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Betelgeuse is one of the brightest and most easily recognisable stars in the night sky. It sits in the constellation of Orion and is visibly red. That’s because Betelgeuse is a luminous, red supergiant about 650 light years away.

And it is huge. If Betelgeuse sat at the centre of the Solar System, it would engulf, Mercury, Venus, Earth, Mars and the asteroid belt. In fact, this star is so big, that it is one of just a few stars that Earth-bound telescopes can see as a disc.

But there is one basic fact about Betelgeuse that astronomers have never been able to gauge accurately. Nobody knows its mass.

The main way of working out an astronomical object’s mass is to look at the objects that orbit it, since astronomers can use the orbital period to work out the mass. That has allowed them to work out the mass of all kinds of objects such as binary star systems, exoplanets and even entire galaxies.

But Betelgeuse doesn’t have a companion that astronomers can see. So they’ve had to rely on other ways to infer the mass.

One is to create a model of the way stars form and evolve and then work out how heavy a star like Betelgeuse ought to be. The answer according to this method turns out to be about 20 solar masses.

Another way is to measure the light the star produces which is the result of conditions at the star surface. This reveals the strength of gravity there. Combining this with measurements of the star’s radius gives a mass. The best answer for Betelgeuse turns out to be about 10 solar masses.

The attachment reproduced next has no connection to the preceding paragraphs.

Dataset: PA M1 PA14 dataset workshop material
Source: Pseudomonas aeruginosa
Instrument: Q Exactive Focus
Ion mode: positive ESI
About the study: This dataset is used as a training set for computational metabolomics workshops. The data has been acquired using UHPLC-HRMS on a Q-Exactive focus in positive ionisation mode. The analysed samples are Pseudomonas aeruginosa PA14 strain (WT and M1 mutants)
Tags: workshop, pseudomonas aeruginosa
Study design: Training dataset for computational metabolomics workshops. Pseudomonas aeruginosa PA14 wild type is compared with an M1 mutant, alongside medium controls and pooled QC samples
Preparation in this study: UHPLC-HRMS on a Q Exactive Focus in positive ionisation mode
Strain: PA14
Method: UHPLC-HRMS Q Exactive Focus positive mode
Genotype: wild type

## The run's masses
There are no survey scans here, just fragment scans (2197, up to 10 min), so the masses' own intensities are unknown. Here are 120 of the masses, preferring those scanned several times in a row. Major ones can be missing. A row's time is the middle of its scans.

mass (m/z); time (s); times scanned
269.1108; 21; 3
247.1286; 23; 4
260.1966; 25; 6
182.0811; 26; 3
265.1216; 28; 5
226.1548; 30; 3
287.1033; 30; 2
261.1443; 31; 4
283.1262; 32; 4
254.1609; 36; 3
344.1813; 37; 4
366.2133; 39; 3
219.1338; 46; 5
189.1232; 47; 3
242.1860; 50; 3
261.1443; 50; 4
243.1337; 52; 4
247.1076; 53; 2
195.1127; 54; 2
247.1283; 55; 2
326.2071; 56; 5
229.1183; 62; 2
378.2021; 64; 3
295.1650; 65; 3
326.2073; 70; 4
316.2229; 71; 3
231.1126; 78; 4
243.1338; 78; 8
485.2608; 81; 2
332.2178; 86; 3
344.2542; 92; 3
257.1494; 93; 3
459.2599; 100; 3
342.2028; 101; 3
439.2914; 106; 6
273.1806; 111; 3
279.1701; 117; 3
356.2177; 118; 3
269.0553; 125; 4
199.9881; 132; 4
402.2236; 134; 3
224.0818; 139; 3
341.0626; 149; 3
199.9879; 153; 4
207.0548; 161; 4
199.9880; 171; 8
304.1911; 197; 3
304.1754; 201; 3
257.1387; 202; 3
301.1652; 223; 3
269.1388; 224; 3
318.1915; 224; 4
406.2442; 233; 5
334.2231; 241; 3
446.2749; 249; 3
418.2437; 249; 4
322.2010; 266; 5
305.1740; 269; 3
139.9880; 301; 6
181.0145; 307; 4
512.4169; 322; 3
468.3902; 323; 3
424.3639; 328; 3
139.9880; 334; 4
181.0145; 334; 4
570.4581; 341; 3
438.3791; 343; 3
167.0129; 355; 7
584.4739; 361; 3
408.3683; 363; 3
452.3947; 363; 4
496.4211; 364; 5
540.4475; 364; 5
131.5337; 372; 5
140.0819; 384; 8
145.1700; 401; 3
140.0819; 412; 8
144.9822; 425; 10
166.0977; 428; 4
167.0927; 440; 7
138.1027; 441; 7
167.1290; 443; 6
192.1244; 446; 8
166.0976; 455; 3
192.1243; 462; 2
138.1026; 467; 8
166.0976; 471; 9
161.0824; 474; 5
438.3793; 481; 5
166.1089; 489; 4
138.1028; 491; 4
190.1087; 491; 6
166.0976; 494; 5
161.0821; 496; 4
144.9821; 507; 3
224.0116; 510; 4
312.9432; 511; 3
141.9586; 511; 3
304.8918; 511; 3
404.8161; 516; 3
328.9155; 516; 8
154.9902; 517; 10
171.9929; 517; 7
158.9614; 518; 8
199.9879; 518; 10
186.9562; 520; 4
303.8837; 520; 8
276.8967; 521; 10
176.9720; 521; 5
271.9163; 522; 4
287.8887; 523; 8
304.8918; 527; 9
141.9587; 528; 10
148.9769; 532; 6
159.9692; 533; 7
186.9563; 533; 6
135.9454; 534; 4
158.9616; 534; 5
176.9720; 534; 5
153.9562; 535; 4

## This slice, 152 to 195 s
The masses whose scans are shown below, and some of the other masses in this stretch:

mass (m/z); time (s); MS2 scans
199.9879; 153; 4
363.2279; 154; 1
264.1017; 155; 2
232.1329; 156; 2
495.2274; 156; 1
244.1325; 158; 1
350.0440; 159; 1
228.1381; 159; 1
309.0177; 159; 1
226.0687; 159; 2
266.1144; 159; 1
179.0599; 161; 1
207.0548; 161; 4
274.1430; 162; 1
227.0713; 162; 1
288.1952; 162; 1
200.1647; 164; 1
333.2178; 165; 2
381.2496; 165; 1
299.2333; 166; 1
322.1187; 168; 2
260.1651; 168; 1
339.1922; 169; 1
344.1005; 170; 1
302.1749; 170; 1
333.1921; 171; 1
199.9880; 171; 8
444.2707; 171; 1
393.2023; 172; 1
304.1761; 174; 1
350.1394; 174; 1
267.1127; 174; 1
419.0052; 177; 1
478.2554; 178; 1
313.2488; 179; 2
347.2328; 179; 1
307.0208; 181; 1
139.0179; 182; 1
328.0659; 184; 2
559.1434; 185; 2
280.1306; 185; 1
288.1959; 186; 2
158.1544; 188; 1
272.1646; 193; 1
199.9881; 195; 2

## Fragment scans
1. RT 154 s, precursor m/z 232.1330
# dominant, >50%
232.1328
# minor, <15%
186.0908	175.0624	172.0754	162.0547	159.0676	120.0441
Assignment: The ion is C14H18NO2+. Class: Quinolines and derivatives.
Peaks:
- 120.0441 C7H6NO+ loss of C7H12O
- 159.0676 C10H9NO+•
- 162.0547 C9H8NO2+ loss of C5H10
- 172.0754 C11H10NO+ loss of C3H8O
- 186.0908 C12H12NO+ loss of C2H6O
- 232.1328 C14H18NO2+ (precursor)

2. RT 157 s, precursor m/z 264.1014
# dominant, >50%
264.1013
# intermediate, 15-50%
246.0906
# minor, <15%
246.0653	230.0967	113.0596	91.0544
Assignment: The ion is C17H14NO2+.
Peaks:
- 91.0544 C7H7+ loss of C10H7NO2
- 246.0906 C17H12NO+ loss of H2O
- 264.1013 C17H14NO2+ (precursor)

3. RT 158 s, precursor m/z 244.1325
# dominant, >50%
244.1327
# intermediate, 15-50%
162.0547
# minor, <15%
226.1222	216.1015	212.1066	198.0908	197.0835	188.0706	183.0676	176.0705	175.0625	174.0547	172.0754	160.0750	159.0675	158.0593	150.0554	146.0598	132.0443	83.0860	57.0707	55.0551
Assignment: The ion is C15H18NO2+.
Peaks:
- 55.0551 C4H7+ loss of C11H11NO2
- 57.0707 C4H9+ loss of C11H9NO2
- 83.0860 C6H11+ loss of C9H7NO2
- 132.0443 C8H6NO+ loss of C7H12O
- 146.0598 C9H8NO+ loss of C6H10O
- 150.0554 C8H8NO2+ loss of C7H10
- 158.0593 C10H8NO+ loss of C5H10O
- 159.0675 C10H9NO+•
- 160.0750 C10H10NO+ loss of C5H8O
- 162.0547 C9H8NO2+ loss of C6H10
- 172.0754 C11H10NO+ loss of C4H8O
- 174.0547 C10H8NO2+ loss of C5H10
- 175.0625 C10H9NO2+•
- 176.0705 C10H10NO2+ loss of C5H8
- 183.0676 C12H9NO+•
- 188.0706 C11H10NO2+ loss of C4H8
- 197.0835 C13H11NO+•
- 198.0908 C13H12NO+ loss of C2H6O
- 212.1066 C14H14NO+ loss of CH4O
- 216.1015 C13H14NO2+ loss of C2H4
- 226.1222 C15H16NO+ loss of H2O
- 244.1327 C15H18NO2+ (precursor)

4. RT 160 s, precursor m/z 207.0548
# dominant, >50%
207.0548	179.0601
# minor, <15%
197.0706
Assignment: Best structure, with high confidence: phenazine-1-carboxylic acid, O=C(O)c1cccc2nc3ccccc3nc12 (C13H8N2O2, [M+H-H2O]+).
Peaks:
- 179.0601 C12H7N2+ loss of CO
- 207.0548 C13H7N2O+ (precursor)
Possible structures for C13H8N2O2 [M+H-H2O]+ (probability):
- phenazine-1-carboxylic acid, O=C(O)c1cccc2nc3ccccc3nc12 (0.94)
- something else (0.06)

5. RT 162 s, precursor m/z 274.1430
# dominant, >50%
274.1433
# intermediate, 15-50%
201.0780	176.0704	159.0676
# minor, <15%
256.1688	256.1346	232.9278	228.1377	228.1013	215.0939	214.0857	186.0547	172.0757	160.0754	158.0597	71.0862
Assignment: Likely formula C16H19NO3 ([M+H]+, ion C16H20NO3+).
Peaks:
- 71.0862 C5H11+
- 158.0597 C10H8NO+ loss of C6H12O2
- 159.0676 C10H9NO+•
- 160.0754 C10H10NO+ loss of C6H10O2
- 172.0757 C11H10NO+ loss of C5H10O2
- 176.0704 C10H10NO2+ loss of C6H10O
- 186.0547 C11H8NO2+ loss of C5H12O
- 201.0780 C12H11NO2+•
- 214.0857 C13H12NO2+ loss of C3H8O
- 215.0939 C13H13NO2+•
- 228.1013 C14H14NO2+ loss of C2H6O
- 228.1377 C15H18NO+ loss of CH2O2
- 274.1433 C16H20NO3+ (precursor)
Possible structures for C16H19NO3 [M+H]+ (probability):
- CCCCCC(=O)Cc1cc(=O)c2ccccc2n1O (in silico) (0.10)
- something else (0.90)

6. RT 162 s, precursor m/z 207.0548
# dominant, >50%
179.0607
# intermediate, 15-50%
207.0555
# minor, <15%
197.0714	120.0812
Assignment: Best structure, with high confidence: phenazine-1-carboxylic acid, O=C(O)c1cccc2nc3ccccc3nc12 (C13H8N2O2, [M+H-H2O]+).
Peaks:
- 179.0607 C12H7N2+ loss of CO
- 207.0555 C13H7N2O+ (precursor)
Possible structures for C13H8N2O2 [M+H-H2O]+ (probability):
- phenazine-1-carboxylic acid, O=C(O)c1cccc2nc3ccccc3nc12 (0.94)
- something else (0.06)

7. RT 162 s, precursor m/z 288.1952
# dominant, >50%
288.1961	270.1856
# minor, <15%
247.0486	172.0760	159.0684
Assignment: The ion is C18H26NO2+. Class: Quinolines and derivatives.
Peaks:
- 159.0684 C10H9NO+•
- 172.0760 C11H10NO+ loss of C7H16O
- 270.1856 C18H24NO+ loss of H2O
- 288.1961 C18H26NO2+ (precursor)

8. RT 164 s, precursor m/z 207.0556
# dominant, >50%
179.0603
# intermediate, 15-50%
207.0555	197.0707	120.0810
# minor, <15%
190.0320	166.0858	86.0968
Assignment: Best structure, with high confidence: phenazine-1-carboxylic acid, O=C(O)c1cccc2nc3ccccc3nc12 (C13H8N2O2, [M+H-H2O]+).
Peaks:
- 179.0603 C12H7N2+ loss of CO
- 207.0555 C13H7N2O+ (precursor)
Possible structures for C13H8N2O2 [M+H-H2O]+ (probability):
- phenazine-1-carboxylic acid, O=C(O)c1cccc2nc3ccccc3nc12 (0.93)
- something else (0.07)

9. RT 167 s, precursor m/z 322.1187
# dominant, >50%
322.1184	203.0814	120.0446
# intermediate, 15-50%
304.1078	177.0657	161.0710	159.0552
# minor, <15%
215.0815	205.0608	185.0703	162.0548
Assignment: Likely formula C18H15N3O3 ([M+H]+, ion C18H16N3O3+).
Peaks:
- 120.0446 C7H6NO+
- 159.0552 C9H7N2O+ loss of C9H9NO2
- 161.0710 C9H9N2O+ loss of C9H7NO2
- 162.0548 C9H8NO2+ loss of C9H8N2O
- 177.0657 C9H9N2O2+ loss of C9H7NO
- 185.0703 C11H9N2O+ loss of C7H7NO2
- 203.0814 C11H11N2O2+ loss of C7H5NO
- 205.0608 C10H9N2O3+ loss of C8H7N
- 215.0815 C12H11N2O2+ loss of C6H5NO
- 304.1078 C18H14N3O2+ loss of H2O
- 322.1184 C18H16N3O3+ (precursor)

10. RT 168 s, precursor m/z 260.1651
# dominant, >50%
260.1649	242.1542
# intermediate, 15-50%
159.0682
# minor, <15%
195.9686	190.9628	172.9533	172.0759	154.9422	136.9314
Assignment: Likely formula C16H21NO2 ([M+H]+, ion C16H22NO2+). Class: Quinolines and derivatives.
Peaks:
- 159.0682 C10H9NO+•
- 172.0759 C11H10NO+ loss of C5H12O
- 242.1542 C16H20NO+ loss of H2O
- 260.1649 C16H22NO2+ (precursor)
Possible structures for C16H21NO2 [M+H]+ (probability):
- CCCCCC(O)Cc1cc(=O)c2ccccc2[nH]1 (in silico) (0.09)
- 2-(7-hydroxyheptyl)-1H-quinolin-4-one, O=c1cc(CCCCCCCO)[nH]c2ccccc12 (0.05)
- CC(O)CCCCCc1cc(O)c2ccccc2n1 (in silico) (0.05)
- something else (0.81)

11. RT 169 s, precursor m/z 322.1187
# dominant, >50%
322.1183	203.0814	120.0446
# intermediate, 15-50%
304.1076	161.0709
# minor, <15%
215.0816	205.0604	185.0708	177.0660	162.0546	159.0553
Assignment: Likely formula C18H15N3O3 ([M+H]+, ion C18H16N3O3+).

Clearly, these two methods do not agree, which is troubling for astrophysicists.

So Hilding Neilson at the University of Bonn in Germany and a few pals have come up with a new method. They’ve looked at Betelgeuse as a disc and measured how it appears to darken towards is edges, a well known effect that can be described in mathematical models.

In fact, so-called limb darkening models produce a relation between the amount of limb darkening and the ratio of the radius and mass.

Given that these guys know Betelgeuse’s radius and also its the limb-darkening, they’ve plugged the numbers in and come up with a value for the mass. The answer (drum roll) is about 12 solar masses, give or take a few.

So Betelgeuse really is about ten times bigger than the Sun.

Well, maybe. To be frank there’s no reason to think this number is much more reliable than the others. That’s because of uncertainty over Betelgeuse’s exact distance (and hence its measured radius) and also uncertainty over the accuracy of the mathematical model.

But if other astronomers can make a better fist of these, who knows how accurately they can measure Betelgeuse’s mass?

Ref: arxiv.org/abs/1109.4562: Weighing Betelgeuse: Measuring The Mass Of α Orionis From Stellar Limb-Darkening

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